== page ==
NOTE 3: The specification doesn't delegate any publish/subscribe functionality down to this protocol. In this case, even the document title PubSub is confusing.

NOTE 4: Ethernet mapping is applicable only in case the communication parties are connected to the same local network segment (they are in the same broadcast domain limited by a VLAN if any).

Further communication performance improvement and extension of the functionality may be obtained for example by applying implementation of the 802.1Q-2018:

  • Time-Sensitive Network (TSN)

  • Virtual Local Network (VLAN)

  • Quality of Service (QoS)

They are only partially mentioned in the specification but the solution like these should be recognized and modeled as an embedded part of the abstract OSI Data Link Layer. In any case, these solutions are invisible for the implementation of the communication layers above OSI Data Link Layer, so they are invisible for upper layers and doesn't have any impact on the PubSub interoperability, therefore should be considered as statements outside the scope of the specification. It is also worth stressing that these solutions can be applied in spite of the above communication stack selection - it is the common point in the transport protocol stack for all mappings. In other words, the mentioned solutions are not dedicated to OPC UA at all and can be applied for any communication protocol.

Message Mappings

The syntax and semantics of the messages exchanged between the PubSub Application network nodes are described as the NetworkMessage data structure. Each NetworkMessage includes header information (e.g. identification and security data) and one or more DataSetMessage structures. The DataSetMessage may be signed and encrypted in accordance with the configured message security. Each DataSetMessage contains process data.

The NetworkMessage structure can be serialized using the following encoding:

  • UADP: optimized binary encoding

  • JSON: text format as defined in RFC JSON

Normative References

The following documents, in whole or in part, are normatively referenced in this document and are indispensable for its application.

Getting Started

The UAOOI.Networking.SemanticData library is designed to be a foundation of developing application programs that are taking part of message-centric communication pattern and interconnected using the reactive networking concept described in the section Semantic-Data Processing Architecture. To promote interoperability this library is a collection of types aimed at implementation of the Part 14 PubSub standard.

The preliminary code help documentation is here: API Browser.

The topics contained in the document Getting Started Tutorial are intended to give you quick exposure to the OOI Reactive Application network-based data exchange programming experience. Working through this tutorial gives you an introductory understanding of the steps required to customize existing OOI Reactive Application.

The section Walk-through ReferenceApplication covers the description of a project aimed at implementation of an example of the OOI Reactive Application supporting producer and consumer roles simultaneously implemented as independent concurrent threads. The purpose of the ReferenceApplication is to demonstrate the concepts and architecture of the reactive networking application implementation, rather than to necessarily provide a realistic scenario for its use. For more extensive examples, see the Semantic-Data Processing Architecture.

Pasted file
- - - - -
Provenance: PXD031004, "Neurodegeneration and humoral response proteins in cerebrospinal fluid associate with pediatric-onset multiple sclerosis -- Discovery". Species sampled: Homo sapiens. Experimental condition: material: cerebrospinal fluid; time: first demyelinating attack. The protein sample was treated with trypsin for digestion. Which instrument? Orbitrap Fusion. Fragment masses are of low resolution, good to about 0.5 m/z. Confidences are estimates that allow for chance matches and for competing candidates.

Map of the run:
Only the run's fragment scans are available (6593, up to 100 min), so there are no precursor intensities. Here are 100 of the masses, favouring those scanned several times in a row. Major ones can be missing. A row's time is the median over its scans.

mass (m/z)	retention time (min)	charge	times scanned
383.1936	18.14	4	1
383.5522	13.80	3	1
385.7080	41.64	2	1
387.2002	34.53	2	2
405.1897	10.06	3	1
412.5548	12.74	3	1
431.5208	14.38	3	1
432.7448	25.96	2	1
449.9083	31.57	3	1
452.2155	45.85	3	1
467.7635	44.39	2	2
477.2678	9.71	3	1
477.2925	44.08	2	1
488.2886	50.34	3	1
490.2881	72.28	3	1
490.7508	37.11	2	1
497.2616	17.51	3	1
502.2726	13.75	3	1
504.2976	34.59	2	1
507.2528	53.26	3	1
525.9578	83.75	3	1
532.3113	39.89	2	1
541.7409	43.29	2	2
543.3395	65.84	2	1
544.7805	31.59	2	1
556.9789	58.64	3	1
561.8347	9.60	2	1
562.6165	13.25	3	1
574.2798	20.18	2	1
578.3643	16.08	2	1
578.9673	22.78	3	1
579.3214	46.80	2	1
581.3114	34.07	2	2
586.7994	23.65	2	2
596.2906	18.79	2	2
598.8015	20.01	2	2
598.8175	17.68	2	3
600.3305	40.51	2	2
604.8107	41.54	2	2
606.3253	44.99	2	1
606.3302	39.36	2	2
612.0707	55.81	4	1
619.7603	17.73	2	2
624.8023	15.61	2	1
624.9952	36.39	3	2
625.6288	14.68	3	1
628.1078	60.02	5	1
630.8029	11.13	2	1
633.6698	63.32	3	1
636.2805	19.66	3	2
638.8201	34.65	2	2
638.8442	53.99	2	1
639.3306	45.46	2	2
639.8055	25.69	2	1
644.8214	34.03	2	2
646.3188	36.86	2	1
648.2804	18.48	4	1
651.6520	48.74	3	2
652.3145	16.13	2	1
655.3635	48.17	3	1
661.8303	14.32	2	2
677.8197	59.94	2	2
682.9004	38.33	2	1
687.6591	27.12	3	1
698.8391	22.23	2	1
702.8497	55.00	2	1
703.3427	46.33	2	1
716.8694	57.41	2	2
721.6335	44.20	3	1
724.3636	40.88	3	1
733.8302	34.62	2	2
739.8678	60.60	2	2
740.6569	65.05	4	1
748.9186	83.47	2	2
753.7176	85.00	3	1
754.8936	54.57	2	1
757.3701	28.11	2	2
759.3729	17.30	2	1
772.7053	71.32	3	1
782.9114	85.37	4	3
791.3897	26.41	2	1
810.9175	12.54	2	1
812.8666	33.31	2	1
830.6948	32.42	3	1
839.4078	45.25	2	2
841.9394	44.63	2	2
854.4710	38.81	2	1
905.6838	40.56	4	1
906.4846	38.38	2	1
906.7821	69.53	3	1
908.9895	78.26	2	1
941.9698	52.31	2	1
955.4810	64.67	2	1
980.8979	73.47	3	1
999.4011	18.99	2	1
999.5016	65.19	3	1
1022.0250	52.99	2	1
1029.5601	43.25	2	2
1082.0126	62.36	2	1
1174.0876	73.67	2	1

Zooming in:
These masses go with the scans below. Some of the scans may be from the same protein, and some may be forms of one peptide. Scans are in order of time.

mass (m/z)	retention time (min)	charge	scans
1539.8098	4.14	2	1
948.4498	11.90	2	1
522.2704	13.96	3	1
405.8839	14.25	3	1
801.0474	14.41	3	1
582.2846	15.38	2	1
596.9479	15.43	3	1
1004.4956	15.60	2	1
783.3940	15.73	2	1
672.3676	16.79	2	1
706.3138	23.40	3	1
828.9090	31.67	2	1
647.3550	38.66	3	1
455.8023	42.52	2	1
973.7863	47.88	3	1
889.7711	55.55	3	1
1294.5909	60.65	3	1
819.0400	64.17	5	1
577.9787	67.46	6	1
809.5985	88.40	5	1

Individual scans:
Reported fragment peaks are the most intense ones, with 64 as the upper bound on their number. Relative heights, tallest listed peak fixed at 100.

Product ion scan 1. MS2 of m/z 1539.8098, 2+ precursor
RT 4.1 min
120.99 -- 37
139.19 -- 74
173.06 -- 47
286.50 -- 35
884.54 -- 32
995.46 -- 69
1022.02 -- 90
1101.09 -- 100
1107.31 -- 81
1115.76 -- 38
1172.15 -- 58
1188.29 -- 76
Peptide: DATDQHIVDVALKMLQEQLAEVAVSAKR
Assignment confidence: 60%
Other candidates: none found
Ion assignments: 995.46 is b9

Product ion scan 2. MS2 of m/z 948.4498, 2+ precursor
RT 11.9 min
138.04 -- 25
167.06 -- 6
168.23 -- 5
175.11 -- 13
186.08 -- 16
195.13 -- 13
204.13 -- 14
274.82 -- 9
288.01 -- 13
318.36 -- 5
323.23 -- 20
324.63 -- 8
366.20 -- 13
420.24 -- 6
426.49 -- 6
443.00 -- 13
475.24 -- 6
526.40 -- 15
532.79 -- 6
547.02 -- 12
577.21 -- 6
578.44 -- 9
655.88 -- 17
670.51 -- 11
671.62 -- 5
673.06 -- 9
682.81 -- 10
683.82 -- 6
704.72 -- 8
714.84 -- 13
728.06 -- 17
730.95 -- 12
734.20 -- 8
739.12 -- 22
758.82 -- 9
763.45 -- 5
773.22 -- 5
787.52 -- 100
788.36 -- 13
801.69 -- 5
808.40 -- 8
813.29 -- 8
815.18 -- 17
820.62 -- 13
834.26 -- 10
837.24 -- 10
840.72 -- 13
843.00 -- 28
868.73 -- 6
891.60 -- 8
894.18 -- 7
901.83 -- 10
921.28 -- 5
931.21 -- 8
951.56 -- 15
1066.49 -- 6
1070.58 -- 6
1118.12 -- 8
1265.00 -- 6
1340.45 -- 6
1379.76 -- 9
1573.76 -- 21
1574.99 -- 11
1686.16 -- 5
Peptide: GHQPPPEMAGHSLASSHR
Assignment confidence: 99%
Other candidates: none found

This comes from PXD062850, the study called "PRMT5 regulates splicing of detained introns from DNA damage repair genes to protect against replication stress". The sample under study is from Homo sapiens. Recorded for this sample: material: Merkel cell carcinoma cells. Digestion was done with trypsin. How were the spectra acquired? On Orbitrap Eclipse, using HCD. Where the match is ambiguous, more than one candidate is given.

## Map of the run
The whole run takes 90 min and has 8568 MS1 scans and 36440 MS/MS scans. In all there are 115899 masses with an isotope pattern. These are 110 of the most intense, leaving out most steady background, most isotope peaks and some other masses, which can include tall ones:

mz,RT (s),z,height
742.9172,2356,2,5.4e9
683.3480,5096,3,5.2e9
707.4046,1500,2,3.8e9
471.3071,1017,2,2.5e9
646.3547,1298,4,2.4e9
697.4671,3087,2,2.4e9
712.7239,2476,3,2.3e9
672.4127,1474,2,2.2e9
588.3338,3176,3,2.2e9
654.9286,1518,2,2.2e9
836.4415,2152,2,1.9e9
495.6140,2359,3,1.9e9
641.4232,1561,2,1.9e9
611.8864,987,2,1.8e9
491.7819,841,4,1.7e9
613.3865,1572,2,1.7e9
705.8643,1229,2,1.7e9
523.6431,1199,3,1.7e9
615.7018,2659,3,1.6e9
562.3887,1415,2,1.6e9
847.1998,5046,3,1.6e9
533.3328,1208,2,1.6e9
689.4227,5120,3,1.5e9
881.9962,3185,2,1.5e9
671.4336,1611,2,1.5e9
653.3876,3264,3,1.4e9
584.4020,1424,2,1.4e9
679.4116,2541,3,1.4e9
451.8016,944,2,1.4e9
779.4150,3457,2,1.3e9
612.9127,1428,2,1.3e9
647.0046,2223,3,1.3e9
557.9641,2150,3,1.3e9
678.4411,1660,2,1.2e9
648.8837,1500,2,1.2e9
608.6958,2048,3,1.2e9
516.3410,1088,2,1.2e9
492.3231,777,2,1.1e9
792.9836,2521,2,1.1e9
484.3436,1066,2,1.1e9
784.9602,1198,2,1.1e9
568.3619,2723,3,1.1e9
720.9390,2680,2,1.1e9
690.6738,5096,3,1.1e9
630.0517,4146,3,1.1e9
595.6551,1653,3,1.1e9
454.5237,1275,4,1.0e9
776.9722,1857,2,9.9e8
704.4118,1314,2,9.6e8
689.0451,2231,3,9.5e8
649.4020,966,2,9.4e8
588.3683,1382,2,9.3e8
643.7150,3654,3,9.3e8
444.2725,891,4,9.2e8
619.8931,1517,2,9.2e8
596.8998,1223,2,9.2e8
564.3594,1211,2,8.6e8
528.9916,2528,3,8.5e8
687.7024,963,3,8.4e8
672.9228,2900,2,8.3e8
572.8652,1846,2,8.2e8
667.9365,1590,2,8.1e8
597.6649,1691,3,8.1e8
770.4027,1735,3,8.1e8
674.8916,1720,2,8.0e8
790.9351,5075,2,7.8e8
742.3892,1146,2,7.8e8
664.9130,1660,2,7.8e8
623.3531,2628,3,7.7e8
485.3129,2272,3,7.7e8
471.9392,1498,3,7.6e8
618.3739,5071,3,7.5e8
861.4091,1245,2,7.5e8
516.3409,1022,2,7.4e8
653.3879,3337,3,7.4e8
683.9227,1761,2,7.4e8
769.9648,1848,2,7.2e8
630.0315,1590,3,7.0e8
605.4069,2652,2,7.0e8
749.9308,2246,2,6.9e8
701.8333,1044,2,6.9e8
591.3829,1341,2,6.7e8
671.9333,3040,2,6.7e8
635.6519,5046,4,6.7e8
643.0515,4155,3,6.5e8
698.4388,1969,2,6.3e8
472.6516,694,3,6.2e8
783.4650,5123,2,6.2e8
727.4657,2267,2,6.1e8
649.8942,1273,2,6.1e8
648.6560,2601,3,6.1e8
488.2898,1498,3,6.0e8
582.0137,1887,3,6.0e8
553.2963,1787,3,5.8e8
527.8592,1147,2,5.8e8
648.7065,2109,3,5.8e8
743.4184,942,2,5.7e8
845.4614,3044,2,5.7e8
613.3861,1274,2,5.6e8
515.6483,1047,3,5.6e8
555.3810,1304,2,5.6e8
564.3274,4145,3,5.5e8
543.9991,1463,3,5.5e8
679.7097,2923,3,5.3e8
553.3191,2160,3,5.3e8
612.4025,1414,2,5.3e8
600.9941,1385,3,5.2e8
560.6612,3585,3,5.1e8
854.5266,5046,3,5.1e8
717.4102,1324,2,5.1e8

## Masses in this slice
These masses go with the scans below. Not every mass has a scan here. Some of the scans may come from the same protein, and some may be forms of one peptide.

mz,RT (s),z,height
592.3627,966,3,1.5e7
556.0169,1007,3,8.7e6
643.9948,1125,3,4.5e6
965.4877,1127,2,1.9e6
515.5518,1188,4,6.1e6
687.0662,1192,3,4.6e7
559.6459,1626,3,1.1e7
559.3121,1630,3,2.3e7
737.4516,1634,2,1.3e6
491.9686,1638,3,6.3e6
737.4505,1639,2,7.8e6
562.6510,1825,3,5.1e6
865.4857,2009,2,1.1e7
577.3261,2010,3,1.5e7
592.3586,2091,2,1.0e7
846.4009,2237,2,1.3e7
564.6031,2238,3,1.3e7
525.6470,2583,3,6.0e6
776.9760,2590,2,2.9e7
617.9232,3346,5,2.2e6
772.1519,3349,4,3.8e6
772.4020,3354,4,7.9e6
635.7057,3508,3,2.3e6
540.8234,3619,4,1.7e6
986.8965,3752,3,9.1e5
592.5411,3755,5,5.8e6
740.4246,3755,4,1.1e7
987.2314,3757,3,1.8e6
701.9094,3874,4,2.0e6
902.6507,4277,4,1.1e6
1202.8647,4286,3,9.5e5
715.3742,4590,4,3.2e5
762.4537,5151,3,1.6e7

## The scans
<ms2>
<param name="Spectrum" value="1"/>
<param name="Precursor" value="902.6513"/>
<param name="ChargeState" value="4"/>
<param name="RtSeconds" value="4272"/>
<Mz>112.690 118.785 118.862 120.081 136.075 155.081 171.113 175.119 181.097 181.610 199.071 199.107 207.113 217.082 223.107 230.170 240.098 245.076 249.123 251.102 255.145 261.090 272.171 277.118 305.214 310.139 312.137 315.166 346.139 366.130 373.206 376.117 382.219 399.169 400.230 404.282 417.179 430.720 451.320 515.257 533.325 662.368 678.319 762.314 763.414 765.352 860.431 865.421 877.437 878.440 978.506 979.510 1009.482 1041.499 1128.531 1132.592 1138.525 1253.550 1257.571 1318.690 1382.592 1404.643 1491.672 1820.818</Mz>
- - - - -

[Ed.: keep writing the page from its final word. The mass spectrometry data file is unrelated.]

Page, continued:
Acknowledgment

I would like to thank Gary Workman, Michał Morawski, Michel Condemine, Jayachandran Rameshbabu, and Stéphane Potier for their feedback, cooperation and of course friendship.

Glossary

Publisher-subscriber communication pattern

Publish-subscribe is a messages distribution scenario where senders of messages, called publishers, do not send them directly to specific receivers, called subscribers, but instead categorize published messages into classes without knowledge of which subscribers if any, there may be. Similarly, subscribers express interest in one or more classes and only receive messages that are of interest, without knowledge of which publishers, if any, there are. In the publish-subscribe model, subscribers typically receive only a subset of the total messages published. The process of selecting messages for reception and processing is called filtering. There are two common forms of filtering: topic-based and content-based.

Connection-oriented communication pattern

Data exchange scenario that requires a session connection be established before any data can be sent. Connection-oriented services set up virtual links between applications through a network. The session is responsible to retain a state information or status about each communicating partner for the duration of multiple requests. An OPC UA Client/Server connection is a stateful connection because both systems maintain information about the session itself during its life.

Connectionless-oriented communication pattern

Messages exchange scenario that does not require a session connection between sender and receiver. The sender simply starts sending packets (called datagrams) to the destination. Neither system must maintain state information for the systems that they send messages to or receive messages from.

References